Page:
Did Portland’s New Parking Mandates Force Housing Costs Up?

During 2011 and 2013 when Portland opened the door to parking-free housing, construction costs declined, but it's not clear how big a role it played. Graph: Bike Portland
Housing construction costs increased after Portland imposed parking minimums for apartment buildings, but it’s not clear if there’s a causal relationship. Graph: Bike Portland

There was a window a few years ago when Portland allowed developers to construct large apartment buildings without any parking. But even in Portland there’s pressure to subsidize cars at the expense of housing affordability.

In 2013, city leaders decided to require at least one space per five units in buildings with 30 or more apartments. Larger buildings required at least one space per three units.

Now the city is considering expanding parking requirements in northwest Portland. Michael Andersen at Bike Portland is sharing an informal analysis from a local affordable housing advocate who found that it was cheaper to build homes in Portland when parking wasn’t required:

Portland affordability advocate Brian Cefola got in touch with us last month to share the numbers he’d crunched using local building permit data published by the U.S. Census.

It turned out, Cefola discovered, that the average cost of building a home in a Portland multi-family building dropped 24 percent between 2011, when Portland’s first wave of no-parking apartments began to open, and 2013, when the new city rule took effect.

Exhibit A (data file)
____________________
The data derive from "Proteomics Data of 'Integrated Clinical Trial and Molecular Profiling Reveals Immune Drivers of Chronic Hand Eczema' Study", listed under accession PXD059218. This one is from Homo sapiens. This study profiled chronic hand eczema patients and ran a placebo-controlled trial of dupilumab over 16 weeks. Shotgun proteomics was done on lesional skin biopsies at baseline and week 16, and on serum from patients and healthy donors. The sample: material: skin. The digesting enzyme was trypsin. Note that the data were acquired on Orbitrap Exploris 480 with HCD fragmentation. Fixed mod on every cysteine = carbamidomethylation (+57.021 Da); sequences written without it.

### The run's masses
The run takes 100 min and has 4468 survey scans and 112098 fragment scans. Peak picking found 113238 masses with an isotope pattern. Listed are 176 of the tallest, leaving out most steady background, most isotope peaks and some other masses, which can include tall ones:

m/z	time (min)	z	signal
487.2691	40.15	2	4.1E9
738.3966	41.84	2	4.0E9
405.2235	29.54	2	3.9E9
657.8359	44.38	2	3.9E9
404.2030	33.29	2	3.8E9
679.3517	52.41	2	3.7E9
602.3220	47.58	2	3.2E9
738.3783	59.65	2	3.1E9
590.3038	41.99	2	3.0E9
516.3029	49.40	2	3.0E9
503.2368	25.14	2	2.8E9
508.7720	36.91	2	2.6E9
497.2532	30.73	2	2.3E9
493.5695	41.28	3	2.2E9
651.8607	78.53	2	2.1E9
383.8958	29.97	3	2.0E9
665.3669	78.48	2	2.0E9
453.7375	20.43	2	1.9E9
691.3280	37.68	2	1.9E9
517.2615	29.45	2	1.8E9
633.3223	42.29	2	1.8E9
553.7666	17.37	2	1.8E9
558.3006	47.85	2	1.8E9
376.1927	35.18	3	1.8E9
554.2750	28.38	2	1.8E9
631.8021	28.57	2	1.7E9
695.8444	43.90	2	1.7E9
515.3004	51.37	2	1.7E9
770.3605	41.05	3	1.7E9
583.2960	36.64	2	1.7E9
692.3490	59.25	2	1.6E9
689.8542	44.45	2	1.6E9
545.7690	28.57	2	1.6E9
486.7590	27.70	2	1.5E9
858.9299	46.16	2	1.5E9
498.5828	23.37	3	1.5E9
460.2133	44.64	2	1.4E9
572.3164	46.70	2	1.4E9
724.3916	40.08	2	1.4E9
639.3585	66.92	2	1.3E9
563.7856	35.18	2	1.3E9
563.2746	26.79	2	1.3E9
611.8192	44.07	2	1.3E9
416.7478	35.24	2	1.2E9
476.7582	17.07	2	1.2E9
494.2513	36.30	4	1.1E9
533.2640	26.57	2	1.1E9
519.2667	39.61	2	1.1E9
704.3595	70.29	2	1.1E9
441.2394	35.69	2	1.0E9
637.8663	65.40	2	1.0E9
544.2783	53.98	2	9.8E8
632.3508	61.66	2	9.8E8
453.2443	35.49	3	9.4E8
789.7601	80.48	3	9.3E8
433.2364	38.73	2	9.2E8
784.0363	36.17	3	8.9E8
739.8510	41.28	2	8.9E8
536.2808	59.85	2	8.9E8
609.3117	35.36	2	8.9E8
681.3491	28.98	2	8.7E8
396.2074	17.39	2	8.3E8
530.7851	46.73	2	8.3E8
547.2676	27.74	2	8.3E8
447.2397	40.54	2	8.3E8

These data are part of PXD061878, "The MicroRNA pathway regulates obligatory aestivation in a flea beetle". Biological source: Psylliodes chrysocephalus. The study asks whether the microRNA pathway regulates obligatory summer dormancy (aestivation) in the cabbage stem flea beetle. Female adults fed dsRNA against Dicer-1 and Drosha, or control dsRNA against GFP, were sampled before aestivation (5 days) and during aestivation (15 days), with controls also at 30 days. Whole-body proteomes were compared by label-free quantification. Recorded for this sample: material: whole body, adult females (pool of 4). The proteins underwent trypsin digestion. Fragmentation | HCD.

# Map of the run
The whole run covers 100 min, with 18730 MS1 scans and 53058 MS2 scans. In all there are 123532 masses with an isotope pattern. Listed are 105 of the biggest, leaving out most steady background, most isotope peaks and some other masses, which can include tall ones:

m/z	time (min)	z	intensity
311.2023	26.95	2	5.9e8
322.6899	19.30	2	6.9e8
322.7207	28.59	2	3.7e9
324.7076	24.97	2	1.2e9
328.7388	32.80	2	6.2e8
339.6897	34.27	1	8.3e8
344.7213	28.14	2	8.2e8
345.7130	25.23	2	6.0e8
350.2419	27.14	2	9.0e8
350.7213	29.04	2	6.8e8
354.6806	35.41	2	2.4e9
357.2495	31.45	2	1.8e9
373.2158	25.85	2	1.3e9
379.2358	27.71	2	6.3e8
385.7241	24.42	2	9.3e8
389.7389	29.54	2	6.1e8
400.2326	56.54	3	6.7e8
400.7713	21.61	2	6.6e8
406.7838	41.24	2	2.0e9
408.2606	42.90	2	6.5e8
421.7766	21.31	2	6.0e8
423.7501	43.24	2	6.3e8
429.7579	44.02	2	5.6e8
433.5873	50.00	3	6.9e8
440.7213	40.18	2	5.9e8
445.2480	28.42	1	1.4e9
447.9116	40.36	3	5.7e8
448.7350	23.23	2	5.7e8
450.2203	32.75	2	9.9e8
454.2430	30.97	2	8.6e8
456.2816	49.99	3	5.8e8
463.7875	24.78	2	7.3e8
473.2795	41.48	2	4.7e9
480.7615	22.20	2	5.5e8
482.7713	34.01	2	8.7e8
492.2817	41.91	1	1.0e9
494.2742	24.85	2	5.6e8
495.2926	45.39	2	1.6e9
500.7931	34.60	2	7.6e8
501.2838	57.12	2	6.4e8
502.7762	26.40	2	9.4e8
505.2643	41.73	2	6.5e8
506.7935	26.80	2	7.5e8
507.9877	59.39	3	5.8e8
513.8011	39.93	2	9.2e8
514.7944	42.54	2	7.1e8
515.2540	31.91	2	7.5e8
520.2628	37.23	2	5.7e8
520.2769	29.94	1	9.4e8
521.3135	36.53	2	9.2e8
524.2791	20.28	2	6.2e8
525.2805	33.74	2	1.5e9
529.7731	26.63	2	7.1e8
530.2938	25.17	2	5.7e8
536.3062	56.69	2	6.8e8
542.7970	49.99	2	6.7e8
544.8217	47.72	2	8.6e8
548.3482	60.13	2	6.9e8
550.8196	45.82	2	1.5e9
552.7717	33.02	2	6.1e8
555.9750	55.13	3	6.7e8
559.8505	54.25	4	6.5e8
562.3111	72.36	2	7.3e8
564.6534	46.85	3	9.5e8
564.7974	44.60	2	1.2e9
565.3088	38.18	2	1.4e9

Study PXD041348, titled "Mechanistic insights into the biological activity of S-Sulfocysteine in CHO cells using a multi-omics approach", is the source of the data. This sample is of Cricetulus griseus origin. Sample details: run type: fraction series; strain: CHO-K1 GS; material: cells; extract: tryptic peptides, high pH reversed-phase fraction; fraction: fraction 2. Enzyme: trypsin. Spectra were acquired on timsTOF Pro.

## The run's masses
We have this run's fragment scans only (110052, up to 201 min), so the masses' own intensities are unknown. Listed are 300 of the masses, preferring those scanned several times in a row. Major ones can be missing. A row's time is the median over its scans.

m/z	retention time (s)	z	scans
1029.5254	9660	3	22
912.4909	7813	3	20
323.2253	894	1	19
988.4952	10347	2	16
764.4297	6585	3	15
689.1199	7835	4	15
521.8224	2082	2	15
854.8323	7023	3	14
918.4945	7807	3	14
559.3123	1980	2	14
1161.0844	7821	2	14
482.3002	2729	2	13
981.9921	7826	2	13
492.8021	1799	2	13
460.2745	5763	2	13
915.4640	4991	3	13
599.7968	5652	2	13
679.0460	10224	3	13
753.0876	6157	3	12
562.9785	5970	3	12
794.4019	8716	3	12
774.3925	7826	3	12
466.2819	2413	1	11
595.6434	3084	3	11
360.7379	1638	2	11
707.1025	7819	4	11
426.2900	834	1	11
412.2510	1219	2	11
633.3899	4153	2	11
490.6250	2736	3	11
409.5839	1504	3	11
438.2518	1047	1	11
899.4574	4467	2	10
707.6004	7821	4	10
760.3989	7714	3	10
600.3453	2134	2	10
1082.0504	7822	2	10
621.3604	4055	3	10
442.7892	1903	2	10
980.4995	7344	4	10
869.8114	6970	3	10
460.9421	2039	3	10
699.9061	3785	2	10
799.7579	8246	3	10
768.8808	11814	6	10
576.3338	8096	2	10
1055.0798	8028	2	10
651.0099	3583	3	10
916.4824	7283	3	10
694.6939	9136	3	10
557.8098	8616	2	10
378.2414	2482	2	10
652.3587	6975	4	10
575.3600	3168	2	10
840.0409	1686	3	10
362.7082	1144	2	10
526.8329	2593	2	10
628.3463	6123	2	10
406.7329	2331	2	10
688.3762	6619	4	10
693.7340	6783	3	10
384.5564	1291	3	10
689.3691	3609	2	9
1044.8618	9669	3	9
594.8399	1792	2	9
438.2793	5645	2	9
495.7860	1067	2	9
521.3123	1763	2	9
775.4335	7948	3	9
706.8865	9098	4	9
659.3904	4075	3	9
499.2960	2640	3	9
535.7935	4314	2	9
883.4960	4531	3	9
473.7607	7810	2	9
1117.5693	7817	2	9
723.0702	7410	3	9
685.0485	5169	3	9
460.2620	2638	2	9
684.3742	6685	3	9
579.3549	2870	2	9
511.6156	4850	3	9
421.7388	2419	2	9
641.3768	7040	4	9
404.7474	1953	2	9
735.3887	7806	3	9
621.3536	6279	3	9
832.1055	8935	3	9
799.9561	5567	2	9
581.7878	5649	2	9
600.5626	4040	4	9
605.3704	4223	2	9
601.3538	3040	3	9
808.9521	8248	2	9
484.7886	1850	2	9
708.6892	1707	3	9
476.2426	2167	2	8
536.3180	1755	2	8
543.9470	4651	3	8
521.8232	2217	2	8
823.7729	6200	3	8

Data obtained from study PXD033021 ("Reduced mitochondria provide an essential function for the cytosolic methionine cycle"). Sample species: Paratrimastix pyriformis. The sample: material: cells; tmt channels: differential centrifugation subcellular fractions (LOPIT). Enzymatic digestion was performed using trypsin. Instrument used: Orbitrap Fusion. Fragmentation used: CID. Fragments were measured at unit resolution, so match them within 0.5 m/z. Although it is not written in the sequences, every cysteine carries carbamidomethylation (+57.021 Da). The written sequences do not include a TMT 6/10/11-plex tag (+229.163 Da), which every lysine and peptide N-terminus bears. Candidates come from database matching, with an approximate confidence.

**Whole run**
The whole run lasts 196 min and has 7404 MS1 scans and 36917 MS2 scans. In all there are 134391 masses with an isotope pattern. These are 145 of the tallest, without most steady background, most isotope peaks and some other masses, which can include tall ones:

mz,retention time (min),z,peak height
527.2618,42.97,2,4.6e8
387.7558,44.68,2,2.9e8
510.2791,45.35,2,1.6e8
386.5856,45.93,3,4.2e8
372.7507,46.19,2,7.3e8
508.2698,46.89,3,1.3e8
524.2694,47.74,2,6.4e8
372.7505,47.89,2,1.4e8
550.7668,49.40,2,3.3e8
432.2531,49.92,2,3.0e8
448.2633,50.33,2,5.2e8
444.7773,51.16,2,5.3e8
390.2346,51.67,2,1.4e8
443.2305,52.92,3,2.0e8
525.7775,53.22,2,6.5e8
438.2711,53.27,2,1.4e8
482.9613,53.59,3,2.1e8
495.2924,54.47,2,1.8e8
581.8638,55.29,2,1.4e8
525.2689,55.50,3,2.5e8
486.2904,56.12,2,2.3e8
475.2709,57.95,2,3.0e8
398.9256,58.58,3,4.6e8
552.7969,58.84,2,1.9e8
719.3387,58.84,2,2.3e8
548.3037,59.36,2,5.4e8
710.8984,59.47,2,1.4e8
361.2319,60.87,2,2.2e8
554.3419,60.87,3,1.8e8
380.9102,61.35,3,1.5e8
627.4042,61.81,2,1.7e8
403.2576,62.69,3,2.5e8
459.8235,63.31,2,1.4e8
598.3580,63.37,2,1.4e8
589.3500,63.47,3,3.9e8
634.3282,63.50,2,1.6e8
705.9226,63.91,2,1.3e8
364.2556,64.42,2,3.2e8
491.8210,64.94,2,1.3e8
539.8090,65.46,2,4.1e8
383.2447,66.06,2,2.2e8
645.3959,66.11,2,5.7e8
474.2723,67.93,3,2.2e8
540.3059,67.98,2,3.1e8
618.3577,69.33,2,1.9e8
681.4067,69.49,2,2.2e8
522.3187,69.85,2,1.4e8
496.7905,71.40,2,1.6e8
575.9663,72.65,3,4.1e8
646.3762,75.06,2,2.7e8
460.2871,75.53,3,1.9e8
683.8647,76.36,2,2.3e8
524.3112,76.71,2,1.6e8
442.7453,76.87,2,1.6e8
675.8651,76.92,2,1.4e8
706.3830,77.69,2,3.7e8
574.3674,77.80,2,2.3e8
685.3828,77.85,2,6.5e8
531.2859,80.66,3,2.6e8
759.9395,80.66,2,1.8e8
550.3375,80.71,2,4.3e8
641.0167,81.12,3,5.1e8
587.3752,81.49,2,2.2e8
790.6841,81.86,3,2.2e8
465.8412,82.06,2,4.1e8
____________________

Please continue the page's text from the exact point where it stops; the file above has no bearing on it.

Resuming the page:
At that point, the average price returned to its previous levels.

Cefola’s analysis comes with some big caveats. City Observatory’s Joe Cortright told Andersen the data is too “noisy” to draw any firm conclusions. If housing construction was concentrated in a more expensive part of town some years, that could explain the higher costs during that time, for instance.

But the data suggests that, at the very least, Portland should take a closer look at how parking requirements are affecting housing prices. Expanding minimum parking requirements to new parts of the city could have big implications for housing affordability.

Elsewhere on the Network today: Whether you recognize it or not, zoning controls your life, writes David Walters at Plan Charlotte. The Transportationist explains how a bike lane with as much traffic as a car lane may appear to be “underutilized.” And Transit Center compares attempts to regulate Uber, Lyft, and similar services in Chicago and New York (spoiler: Uber’s sky-is-falling objections to stricter licensing don’t seem to be valid).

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